You do realize that if you stay in the same camera position and use the same lens and reduce the foreground you will add the same amount of space above the subject, don't you?

If you don't want that then you have to use a longer lens or shoot closer.

William Whitaker
30-Nov-2014, 14:33
Perspective is controlled by the relationship of the camera to the subject, not by lens choice. You write of increasing the camera-to-subject distance, but that is only going to increase the amount of floor seen by the camera. It sounds as if you need to move the camera closer to the subject. But your question isn't really clear.

Edit: Bob was quicker off the mark than I...

30-Nov-2014, 14:38
The others are spot on and if you feel the need to crop then acquire a slightly longer lens. Regarding rise/fall of the front/rear standard: You can also just raise the entire camera... and this may be more appropriate because... a general rule-of-thumb for full-length portraits is to set the camera at chest height.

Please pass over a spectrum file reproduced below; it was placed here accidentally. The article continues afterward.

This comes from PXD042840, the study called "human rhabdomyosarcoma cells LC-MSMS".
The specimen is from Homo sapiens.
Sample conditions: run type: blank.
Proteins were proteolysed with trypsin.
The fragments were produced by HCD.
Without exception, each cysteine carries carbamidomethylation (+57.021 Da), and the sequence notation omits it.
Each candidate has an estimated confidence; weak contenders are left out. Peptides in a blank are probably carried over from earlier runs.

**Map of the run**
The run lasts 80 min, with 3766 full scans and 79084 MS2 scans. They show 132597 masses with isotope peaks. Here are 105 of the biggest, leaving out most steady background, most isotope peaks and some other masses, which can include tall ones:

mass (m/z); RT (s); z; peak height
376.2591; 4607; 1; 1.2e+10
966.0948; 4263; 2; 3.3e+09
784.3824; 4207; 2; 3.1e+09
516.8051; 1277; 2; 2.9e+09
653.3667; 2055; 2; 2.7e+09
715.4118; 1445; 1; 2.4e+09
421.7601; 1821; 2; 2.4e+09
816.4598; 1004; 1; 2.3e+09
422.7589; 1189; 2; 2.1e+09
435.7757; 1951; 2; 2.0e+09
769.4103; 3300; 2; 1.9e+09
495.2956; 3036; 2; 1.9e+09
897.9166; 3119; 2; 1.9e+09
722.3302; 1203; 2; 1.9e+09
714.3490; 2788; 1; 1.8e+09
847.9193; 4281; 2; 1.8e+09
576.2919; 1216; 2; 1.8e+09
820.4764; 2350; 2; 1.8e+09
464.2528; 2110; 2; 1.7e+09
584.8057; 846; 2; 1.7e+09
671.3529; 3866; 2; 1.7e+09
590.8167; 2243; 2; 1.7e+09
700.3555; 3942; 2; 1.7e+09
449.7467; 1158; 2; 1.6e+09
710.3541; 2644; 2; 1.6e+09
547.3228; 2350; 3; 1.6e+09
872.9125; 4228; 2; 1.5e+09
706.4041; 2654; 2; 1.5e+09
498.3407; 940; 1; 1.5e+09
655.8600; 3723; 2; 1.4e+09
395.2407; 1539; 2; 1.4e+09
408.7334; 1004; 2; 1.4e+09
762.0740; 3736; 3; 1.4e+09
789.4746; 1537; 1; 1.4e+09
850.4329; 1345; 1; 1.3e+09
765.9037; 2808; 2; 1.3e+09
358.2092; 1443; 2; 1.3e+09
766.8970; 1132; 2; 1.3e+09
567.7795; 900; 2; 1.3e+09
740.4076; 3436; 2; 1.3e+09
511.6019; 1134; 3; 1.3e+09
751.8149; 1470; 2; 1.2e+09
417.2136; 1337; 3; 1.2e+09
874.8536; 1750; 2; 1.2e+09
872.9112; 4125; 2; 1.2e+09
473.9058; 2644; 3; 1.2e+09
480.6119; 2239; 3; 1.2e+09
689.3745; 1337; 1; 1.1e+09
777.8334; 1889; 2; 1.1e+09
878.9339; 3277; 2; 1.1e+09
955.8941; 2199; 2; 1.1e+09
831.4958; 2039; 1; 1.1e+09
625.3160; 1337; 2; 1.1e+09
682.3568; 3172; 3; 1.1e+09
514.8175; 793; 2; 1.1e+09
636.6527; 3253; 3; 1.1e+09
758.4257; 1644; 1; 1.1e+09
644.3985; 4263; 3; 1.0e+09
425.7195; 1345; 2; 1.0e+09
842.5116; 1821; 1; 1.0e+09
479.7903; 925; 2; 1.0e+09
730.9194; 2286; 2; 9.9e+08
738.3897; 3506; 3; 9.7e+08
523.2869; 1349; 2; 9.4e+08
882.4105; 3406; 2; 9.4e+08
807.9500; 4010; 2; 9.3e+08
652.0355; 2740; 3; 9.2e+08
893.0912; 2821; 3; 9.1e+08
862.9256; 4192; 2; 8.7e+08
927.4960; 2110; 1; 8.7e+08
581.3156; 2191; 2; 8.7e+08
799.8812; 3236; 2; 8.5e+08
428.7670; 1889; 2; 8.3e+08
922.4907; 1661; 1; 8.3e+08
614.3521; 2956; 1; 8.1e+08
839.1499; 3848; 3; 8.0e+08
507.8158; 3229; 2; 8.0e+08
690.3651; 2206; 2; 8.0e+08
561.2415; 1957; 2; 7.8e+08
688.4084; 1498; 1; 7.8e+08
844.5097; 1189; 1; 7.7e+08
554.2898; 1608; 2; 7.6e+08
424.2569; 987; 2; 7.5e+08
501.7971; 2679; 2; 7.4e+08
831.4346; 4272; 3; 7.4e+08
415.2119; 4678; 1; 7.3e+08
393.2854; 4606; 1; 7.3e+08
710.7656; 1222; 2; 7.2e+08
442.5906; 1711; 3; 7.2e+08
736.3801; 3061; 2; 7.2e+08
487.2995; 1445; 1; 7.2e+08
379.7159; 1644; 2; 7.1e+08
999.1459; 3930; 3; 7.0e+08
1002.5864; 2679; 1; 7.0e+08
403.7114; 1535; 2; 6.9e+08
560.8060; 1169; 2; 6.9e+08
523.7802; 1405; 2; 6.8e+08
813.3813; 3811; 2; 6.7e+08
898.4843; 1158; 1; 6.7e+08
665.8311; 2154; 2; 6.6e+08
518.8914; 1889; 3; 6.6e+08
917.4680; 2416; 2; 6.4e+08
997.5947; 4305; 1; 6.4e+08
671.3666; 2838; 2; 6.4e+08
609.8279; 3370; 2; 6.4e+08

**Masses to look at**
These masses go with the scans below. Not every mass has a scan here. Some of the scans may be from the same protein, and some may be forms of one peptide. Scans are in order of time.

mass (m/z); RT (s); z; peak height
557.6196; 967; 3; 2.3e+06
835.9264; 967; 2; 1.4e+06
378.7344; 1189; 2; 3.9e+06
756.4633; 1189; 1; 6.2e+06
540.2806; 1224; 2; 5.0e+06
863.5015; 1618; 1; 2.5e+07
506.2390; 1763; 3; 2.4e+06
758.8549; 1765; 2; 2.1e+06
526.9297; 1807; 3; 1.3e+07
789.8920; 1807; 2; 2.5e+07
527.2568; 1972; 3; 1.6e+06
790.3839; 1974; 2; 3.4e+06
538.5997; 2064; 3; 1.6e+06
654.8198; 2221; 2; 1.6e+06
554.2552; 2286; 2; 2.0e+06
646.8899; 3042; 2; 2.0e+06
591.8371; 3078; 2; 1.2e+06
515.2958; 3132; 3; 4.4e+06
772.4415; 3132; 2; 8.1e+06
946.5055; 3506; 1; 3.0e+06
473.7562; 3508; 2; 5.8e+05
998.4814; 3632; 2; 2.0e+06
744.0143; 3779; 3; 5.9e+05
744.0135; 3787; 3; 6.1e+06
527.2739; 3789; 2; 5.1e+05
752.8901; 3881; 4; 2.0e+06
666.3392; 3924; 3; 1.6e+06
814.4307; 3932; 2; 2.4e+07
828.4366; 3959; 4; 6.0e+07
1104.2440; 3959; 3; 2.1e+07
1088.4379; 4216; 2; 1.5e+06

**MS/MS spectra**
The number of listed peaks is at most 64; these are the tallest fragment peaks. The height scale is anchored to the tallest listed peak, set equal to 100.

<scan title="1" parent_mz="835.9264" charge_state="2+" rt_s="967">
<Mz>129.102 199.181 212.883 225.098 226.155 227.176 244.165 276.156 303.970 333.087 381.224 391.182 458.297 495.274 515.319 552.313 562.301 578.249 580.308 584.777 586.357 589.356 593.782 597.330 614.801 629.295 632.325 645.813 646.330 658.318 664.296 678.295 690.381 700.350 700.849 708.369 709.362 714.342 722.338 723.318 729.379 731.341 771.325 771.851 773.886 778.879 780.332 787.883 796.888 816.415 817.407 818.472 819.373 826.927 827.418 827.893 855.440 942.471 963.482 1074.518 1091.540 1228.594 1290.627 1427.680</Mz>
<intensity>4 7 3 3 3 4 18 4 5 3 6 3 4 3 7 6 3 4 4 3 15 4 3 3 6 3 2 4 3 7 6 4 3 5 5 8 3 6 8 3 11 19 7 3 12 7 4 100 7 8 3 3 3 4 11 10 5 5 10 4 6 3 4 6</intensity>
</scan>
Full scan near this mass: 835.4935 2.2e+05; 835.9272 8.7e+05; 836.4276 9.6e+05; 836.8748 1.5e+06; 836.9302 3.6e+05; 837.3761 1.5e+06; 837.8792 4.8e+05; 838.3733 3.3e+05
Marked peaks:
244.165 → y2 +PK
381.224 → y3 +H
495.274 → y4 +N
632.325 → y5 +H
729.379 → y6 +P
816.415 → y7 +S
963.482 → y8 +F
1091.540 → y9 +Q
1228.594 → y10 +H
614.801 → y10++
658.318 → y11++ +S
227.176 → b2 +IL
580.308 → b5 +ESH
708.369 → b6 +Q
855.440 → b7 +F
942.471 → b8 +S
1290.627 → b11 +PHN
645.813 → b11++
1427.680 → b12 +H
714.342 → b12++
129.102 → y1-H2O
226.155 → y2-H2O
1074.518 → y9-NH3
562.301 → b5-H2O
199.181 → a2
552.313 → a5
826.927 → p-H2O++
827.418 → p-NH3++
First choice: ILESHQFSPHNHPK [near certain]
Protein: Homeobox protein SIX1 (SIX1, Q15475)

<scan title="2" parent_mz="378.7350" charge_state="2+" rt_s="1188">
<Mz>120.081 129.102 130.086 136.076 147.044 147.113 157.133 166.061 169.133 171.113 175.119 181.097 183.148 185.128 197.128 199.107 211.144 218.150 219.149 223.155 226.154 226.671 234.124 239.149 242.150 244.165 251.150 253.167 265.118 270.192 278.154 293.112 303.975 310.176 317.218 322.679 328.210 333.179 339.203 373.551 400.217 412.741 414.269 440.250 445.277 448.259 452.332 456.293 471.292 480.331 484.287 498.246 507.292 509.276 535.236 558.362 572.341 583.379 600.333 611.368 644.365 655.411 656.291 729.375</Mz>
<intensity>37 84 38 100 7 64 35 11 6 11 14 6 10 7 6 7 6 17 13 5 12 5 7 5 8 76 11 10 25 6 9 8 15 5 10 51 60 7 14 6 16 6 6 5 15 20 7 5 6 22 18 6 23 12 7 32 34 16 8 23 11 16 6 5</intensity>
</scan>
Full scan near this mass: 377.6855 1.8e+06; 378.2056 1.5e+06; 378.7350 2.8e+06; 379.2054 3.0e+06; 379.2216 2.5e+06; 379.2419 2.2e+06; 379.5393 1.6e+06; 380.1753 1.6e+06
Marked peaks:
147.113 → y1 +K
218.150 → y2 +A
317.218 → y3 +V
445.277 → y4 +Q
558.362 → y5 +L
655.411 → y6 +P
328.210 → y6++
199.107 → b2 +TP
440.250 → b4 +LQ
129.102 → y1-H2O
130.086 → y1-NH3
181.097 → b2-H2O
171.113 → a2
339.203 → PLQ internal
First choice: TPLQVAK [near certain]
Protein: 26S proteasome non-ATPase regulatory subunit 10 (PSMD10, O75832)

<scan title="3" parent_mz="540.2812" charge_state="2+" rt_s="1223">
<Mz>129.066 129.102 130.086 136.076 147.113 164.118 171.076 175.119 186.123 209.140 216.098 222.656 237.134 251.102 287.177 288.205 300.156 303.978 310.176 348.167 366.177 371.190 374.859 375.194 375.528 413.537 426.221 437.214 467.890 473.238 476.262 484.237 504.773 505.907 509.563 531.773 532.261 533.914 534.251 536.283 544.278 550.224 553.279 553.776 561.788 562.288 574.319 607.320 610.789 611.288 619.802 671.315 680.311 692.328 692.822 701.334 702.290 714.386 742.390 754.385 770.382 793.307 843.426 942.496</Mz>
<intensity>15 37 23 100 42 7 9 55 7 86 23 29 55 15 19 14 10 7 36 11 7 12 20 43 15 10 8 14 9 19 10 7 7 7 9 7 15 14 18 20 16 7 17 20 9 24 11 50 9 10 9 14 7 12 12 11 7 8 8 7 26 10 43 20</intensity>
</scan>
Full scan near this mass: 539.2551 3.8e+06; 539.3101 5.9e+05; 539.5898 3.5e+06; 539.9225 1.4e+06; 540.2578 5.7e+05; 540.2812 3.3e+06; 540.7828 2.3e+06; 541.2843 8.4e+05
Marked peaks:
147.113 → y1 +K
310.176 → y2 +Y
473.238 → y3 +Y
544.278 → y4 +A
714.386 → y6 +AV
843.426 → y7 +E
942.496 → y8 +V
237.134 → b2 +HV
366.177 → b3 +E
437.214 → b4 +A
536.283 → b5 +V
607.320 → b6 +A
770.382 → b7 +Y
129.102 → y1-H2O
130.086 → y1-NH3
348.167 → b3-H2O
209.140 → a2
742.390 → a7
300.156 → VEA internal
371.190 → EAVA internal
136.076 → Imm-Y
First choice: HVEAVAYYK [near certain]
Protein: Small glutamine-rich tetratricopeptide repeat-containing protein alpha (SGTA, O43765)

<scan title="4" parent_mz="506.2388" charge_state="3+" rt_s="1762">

30-Nov-2014, 14:58
Hm. Thanks for this. So, I'm really not understanding how the lens works. I tried raising the camera but will have to try again and see if I can get it. I also tried some camera movements but not in a very systematic way. I need to shoot with the lens open so raising the front standard - which I have done in the past - poses a problem since I start to see fall-off.

30-Nov-2014, 15:23
PERSPECTIVE... is set by camera distance, height and angle.

IN-CAMERA CROPPING... is set by lens focal length.

FILM SIZE... Does Not Matter

Colin Graham
30-Nov-2014, 15:40
Just to be clear, aopie is talking about off-axis perspective. The shorter the lens and the closer to the subject, the steeper the angle is to the extremes of the composition. As a result, the greater the apparent distance is off-axis between the subject and the background.

Tracy Storer
30-Nov-2014, 16:02
Why not try working it out via magnification ratios? Your subject is 5'6"(66") How tall do you want them to be on the film?